Skip to main content

Is sperm viability independent of ejaculate size in the house cricket (Acheta domesticus)?

Buy Article:

$50.00 plus tax (Refund Policy)


Assessing sperm viability is a popular means of testing hypotheses related to ejaculate quality. This technique has produced interesting results; however, the sperm viability assay itself may kill sperm. This is a serious pitfall, as assay-related mortality could confound results and produce artificially low estimates of viability. To avoid spurious results, it has been recommended that investigators include sperm number in their viability analyses. Unfortunately, studies conducted to date on internal fertilizers have not included sperm counts in their analyses, so it is not possible to assess whether this factor can indeed produce artefactual results. In this paper, we use male house crickets (Acheta domesticus (L., 1758)) to show that sperm viability is dependent on sperm number and exclusion of this factor from statistical analyses affects our interpretation of experimental treatment results. We show that mechanically rupturing a spermatophore significantly reduces sperm viability, but this does not appear to drive the nonindependent relationship between viability and number. Instead, our study shows that nonindependence is due to processes other than differential physical damage to the sperm during collection. We also show that allowing a spermatophore to evacuate its sperm without rupturing for 10 min maximizes both sperm number and viability.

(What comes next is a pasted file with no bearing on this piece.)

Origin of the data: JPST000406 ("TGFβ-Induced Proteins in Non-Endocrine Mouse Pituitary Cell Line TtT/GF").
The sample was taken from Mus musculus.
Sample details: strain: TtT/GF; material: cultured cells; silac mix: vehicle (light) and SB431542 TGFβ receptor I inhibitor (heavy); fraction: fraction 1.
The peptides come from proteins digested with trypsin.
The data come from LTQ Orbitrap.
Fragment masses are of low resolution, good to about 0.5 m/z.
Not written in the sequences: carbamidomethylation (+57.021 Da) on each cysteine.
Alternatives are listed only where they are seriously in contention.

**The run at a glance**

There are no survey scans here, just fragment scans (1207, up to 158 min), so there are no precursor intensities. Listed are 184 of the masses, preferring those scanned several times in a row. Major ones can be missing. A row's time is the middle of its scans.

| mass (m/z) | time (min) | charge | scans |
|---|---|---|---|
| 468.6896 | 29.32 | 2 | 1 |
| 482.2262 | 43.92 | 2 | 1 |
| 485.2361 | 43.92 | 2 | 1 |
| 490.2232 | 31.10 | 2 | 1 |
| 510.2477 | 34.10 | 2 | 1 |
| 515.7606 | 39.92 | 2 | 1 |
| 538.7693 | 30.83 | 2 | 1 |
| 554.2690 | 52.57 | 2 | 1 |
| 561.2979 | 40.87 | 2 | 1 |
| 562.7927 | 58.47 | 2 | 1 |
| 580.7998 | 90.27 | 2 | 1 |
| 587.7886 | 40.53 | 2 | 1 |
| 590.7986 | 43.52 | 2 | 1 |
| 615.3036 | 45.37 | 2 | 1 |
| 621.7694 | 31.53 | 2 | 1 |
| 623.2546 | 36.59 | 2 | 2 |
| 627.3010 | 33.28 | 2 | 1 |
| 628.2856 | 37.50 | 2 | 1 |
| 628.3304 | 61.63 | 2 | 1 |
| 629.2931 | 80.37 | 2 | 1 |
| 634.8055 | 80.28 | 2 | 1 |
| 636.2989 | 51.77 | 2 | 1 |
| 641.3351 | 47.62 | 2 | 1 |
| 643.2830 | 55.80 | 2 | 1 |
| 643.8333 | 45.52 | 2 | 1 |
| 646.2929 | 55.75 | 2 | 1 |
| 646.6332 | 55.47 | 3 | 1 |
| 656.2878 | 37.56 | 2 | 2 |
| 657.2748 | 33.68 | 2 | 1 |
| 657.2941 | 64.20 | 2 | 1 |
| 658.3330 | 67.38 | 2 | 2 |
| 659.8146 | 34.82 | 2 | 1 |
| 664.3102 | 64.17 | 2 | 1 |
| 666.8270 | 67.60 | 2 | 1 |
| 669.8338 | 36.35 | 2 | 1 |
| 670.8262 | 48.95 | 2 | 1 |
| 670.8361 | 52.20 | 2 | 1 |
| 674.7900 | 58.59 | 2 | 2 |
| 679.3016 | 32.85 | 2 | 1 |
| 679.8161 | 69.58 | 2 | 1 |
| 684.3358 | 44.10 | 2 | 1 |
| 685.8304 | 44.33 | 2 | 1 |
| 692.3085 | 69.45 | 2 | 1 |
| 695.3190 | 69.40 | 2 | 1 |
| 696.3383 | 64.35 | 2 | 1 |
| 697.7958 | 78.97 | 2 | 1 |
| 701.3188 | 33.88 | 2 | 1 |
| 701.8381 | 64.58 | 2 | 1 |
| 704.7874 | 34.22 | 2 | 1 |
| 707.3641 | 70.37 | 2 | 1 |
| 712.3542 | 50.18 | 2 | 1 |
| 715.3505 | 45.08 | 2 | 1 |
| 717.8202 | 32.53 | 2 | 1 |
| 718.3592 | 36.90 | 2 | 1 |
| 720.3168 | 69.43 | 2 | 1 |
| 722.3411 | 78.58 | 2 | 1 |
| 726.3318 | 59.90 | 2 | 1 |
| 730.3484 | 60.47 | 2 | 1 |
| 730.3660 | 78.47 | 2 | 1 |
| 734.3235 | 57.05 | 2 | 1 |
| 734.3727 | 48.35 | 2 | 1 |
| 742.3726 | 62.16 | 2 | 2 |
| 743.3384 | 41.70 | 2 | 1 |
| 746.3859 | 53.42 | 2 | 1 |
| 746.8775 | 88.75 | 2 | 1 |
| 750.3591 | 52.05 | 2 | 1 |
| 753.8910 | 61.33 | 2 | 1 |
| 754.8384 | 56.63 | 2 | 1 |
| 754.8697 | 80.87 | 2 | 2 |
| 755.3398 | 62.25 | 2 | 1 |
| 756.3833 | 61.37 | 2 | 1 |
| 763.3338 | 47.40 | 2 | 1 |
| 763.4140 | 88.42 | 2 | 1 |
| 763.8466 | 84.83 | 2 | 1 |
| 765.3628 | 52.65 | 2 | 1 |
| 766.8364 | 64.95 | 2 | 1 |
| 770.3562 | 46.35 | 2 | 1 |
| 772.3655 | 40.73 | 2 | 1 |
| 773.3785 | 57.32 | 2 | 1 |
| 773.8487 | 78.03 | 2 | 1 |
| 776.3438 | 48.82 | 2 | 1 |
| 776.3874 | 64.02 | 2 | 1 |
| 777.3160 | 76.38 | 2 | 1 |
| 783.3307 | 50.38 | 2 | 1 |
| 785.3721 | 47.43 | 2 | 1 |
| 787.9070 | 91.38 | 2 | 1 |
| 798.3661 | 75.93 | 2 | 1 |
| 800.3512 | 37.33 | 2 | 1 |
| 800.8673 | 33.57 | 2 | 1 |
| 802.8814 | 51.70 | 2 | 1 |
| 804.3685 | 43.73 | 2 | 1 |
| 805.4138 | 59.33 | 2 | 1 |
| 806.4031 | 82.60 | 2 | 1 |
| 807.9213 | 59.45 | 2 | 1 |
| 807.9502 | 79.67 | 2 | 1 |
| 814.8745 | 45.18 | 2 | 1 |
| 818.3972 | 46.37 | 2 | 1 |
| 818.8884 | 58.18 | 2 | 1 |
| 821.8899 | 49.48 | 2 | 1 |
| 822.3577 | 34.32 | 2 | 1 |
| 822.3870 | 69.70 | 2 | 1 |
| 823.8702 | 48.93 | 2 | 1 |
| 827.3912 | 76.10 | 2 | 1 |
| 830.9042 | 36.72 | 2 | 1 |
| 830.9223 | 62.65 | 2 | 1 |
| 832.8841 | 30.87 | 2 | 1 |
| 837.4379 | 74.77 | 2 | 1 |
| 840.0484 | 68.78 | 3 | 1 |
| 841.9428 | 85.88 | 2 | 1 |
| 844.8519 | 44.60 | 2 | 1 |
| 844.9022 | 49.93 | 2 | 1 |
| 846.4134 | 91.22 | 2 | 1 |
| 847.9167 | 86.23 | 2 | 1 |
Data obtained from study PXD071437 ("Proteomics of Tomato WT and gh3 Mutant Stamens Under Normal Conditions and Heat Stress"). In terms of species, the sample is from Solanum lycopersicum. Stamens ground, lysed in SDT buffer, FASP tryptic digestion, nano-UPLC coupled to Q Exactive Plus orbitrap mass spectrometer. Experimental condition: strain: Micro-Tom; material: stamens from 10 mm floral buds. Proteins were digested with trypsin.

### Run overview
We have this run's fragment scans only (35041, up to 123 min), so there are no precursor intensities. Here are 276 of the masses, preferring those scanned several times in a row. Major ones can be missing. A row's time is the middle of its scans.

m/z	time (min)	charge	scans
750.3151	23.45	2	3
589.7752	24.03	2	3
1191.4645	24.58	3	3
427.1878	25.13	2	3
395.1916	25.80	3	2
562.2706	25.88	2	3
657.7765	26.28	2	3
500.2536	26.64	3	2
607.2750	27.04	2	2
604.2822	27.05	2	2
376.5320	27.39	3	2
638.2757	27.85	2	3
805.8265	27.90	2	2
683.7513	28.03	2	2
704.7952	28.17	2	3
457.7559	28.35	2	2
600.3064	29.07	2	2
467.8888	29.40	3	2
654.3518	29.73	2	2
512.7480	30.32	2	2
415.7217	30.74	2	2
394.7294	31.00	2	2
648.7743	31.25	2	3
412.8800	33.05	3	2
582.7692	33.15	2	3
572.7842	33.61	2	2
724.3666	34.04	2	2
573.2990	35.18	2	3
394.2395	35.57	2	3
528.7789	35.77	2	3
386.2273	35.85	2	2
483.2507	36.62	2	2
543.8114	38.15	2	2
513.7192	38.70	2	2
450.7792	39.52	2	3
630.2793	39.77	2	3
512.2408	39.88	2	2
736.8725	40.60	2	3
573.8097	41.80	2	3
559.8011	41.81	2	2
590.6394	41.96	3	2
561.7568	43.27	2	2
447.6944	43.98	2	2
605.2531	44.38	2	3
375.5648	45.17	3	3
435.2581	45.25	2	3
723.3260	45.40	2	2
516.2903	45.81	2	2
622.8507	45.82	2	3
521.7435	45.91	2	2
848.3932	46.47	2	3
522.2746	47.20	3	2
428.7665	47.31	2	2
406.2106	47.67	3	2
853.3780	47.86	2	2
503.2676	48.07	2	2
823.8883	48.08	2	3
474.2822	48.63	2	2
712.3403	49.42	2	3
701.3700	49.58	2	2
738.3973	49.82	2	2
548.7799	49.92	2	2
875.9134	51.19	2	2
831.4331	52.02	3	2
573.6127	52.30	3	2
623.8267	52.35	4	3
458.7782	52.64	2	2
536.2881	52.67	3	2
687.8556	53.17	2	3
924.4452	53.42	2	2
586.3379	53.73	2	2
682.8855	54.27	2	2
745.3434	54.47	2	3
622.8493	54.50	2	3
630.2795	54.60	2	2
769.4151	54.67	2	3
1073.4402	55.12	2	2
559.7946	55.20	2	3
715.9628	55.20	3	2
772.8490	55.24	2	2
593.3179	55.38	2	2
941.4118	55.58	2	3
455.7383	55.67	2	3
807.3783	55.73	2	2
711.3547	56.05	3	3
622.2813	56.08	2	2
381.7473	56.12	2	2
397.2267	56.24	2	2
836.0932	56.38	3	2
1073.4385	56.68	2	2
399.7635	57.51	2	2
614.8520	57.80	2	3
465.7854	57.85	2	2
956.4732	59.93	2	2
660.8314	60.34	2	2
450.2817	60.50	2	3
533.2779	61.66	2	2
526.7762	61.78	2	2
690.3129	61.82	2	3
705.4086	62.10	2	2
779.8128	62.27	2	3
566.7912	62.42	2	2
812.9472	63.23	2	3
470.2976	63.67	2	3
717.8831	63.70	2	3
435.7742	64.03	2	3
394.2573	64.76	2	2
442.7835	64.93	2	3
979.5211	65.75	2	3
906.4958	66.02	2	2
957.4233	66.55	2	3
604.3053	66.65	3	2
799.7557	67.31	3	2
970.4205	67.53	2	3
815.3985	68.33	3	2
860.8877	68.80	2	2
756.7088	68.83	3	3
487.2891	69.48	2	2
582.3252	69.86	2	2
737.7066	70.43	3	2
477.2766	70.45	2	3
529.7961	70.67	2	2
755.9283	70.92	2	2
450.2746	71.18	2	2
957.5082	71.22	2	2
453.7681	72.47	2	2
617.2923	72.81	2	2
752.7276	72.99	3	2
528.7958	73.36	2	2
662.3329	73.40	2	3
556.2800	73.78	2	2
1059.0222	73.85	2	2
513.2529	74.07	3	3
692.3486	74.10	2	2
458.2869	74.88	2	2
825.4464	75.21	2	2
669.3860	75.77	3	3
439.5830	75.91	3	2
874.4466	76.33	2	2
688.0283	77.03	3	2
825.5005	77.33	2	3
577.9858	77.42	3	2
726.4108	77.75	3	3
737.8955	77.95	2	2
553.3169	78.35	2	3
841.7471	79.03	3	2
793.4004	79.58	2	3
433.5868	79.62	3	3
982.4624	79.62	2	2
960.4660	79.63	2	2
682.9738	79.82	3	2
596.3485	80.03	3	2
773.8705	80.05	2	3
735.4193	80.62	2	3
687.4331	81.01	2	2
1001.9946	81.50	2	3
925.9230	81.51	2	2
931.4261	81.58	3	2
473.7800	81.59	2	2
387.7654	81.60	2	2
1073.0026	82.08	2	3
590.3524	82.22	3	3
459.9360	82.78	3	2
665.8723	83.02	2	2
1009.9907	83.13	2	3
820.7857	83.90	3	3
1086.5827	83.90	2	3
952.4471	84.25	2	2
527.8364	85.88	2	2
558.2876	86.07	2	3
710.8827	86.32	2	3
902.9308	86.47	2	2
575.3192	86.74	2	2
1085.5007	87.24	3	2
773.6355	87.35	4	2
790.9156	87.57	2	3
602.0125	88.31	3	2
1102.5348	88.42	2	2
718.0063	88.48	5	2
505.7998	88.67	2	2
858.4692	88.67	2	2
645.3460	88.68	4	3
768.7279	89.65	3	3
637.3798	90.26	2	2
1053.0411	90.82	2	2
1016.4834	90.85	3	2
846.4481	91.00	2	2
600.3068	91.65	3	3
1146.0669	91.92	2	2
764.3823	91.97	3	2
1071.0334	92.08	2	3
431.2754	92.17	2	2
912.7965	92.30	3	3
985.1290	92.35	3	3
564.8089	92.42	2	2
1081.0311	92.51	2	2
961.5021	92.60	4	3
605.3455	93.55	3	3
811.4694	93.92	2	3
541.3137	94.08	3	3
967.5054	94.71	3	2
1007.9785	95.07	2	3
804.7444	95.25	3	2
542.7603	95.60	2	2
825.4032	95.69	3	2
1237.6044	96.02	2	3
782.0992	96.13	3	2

Document Type: Research Article


Publication date: December 16, 2011

More about this publication?
  • Published since 1929, this monthly journal reports on primary research contributed by respected international scientists in the broad field of zoology, including behaviour, biochemistry and physiology, developmental biology, ecology, genetics, morphology and ultrastructure, parasitology and pathology, and systematics and evolution. It also invites experts to submit review articles on topics of current interest.
  • Information for Authors
  • Submit a Paper
  • Subscribe to this Title
  • Terms & Conditions
  • Sample Issue
  • Reprints & Permissions
  • Ingenta Connect is not responsible for the content or availability of external websites

Access Key

Free Content
Free content
New Content
New content
Open Access Content
Open access content
Subscribed Content
Subscribed content
Free Trial Content
Free trial content
Cookie Policy
Cookie Policy
Ingenta Connect website makes use of cookies so as to keep track of data that you have filled in. I am Happy with this Find out more